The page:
The leader of the UK Liberal Democratic Party Tim Farron has become the latest casualty of the election and resigned, saying that it appears that you cannot be its party leader and a Christian anymore.
Tim Farron has announced his resignation as Liberal Democrat leader after he was repeatedly pressed during the general election over his personal beliefs on issues including homosexuality.
Farron issued a statement on Wednesday night saying he felt “remaining faithful to Christ” was incompatible with leading his party. It is understood several senior figures in the party had visited Farron in recent days to attempt to persuade him to step down, though he was initially reluctant.
Throughout the election campaign, Farron was questioned over his attitude to homosexuality and abortion, though he insisted he did not believe gay sex was a sin and has said he was pro-choice.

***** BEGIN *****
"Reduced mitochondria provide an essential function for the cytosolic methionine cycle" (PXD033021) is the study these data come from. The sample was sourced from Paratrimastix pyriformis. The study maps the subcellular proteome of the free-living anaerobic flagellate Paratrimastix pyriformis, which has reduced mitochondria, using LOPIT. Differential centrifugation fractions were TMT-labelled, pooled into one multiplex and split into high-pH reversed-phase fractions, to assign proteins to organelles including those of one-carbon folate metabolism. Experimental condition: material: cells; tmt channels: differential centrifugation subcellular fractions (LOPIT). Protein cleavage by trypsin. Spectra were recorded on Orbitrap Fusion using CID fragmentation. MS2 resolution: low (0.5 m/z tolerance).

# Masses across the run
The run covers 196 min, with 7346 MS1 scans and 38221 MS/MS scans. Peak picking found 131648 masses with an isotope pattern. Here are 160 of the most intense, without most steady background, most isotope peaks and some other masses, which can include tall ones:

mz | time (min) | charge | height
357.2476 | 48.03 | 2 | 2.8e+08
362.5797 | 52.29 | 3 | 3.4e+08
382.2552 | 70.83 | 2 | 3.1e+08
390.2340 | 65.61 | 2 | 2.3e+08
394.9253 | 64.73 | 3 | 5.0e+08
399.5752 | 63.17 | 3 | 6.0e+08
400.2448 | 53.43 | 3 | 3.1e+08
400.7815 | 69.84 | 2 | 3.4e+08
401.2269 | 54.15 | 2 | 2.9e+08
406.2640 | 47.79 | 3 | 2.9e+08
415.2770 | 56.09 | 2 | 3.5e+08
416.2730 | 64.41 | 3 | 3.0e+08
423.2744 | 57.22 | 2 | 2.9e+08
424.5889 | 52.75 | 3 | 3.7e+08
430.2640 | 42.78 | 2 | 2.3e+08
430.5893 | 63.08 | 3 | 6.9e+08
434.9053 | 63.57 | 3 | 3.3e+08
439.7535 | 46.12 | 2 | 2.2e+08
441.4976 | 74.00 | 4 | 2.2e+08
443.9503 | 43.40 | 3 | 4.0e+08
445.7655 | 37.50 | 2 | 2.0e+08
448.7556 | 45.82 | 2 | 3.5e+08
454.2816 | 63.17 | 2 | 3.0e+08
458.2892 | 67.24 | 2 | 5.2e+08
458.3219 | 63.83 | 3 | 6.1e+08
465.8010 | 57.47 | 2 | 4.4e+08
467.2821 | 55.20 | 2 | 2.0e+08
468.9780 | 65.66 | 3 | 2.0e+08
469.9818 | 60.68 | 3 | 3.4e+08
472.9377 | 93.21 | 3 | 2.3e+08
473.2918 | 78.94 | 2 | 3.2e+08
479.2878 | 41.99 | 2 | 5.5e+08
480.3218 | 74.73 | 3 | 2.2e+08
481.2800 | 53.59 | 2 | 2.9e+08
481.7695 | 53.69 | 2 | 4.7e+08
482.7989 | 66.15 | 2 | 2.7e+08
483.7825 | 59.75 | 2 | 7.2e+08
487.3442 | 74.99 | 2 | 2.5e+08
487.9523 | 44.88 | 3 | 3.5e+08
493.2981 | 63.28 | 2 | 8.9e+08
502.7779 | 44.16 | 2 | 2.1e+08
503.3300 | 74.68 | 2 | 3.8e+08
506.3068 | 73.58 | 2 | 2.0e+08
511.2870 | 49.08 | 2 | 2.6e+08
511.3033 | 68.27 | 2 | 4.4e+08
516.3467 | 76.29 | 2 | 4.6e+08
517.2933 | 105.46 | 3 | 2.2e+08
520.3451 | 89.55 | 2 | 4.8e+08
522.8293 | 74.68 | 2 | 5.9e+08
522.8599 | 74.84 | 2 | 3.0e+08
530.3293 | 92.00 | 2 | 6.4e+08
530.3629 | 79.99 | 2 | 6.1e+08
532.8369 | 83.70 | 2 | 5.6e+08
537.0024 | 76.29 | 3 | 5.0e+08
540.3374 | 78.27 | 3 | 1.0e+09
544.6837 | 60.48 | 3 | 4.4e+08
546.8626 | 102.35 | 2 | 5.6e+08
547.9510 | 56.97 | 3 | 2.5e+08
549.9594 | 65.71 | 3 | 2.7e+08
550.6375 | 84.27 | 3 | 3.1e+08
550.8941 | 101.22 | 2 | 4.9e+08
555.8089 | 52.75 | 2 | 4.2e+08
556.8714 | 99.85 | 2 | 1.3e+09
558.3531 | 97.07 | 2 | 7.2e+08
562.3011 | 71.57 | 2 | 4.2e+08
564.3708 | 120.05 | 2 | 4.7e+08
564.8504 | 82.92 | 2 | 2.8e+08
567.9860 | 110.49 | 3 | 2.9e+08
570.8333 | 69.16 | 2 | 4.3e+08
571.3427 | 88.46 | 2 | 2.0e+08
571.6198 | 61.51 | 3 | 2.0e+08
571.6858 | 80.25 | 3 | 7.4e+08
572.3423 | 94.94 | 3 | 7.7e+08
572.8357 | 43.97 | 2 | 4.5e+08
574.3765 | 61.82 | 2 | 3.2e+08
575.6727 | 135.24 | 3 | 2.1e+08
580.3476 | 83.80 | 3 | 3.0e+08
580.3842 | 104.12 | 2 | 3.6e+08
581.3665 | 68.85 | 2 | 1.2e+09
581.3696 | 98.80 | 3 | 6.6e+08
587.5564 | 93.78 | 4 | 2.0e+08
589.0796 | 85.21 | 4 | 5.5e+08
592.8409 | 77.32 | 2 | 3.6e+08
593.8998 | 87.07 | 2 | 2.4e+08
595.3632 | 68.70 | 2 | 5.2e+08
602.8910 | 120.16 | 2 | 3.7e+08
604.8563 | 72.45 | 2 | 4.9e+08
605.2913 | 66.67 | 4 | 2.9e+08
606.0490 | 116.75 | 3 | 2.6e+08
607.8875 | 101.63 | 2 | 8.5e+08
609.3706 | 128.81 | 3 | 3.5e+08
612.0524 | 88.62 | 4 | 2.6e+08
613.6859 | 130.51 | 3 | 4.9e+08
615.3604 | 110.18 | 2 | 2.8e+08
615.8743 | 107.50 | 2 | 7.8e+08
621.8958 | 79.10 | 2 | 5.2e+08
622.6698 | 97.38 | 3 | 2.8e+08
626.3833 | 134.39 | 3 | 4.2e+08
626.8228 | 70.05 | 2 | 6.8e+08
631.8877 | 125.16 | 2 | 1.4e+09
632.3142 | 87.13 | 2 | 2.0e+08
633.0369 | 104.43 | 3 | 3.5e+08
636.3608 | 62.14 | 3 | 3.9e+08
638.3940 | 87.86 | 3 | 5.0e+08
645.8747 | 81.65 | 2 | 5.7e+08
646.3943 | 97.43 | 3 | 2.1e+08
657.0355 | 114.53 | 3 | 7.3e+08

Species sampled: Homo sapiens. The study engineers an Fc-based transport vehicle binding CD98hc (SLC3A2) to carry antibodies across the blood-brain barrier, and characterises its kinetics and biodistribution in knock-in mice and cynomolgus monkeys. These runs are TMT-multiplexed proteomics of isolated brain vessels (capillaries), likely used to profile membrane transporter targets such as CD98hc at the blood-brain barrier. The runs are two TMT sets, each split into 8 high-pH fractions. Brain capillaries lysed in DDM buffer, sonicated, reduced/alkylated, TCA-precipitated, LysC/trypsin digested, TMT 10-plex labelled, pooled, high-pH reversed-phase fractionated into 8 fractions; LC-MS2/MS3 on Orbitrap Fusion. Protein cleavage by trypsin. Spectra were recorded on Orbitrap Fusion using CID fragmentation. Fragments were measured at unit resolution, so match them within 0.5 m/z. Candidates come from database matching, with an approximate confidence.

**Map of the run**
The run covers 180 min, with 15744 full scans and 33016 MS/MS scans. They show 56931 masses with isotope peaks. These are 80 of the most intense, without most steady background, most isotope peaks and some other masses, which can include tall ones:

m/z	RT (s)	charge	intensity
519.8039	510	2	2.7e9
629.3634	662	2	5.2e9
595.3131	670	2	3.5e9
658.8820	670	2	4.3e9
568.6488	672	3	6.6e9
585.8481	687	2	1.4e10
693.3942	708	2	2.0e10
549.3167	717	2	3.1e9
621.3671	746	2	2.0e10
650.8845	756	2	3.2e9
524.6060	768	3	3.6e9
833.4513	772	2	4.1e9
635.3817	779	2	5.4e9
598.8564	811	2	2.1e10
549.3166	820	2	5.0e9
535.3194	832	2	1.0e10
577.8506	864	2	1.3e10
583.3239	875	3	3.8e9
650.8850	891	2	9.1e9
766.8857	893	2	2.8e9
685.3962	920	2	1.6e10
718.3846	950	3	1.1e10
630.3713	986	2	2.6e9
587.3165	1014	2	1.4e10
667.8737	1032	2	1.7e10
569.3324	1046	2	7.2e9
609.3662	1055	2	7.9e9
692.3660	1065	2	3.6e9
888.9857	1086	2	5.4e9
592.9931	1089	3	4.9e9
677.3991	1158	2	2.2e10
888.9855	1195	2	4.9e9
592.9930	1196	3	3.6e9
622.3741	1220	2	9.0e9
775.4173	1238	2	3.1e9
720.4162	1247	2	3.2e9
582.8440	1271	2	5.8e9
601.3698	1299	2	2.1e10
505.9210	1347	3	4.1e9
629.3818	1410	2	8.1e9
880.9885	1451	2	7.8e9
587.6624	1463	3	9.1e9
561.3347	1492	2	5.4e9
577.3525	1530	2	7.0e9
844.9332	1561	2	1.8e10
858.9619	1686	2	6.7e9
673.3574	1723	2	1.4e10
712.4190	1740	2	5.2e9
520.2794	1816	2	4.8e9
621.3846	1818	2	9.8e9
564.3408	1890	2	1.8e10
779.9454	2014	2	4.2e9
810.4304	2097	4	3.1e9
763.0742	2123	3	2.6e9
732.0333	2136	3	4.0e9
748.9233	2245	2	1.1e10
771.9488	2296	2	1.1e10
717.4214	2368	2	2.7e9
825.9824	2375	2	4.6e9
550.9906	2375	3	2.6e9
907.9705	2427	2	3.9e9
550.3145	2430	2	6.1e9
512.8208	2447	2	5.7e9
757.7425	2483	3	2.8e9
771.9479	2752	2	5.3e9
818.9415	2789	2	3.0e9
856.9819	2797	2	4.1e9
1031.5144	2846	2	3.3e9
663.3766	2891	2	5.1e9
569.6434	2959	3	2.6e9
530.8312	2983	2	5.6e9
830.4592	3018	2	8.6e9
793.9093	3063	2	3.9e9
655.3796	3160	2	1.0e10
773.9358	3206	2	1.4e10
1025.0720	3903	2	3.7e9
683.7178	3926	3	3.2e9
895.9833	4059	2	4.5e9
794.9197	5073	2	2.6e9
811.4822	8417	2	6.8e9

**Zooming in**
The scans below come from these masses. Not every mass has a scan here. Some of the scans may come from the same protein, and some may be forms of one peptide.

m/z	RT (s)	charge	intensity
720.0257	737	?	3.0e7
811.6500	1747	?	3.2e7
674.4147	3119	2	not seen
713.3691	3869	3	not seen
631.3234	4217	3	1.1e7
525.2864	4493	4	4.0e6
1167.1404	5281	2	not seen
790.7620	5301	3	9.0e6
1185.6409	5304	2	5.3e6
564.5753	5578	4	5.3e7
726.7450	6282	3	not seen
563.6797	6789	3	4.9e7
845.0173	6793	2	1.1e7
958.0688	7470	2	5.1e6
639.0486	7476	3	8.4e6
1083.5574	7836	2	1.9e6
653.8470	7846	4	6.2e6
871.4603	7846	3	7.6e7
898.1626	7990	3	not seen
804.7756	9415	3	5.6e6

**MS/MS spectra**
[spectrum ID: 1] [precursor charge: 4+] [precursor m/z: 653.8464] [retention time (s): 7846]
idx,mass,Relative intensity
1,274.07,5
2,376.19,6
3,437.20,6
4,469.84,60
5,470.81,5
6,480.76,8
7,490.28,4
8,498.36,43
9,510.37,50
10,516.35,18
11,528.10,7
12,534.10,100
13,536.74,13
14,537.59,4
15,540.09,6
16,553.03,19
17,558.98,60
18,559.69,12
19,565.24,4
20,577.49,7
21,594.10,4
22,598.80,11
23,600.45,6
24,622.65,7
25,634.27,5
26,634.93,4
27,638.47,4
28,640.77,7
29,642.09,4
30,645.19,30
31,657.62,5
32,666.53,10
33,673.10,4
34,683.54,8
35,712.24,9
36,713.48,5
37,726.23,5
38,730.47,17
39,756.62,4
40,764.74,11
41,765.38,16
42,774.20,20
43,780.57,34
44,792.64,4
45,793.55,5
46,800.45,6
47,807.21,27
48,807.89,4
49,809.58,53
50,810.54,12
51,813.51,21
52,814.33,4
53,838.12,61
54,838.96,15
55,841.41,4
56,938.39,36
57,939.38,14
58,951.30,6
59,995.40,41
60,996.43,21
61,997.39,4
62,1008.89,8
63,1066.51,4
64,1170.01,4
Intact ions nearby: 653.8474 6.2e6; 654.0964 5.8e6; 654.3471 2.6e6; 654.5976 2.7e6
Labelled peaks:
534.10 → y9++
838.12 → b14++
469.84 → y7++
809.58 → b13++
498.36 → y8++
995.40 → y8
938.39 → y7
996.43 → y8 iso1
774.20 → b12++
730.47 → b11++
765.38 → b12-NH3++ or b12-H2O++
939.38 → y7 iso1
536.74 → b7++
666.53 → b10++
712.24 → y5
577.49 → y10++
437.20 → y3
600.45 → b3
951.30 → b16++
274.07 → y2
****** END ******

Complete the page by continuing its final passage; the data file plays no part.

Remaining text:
This raises the perennial issue of how much we should weigh people’s personal opinions when evaluating their public positions. It is hard to know what the ‘true’ beliefs of public figures are and trying to unearth them can be a waste of time and effort. Focusing on their public positions and actions seems more fruitful
It is not clear to me why he felt that he had to resign his leadership post if he had said that he agreed with the party’s positions of being pro-choice and not viewing homosexuality as a sin. If that was the case, then there should be no conflict. There is a conflict only if he felt that his personal views were in conflict with the party platform.
Farron seemed to feel that being repeatedly questioned about his faith was the problem. Maybe it is the case that in the UK, unlike in the US, saying that one is a committed believing Christian is a liability whatever one’s policy stances, because of suspicions that one has a secret religious agenda.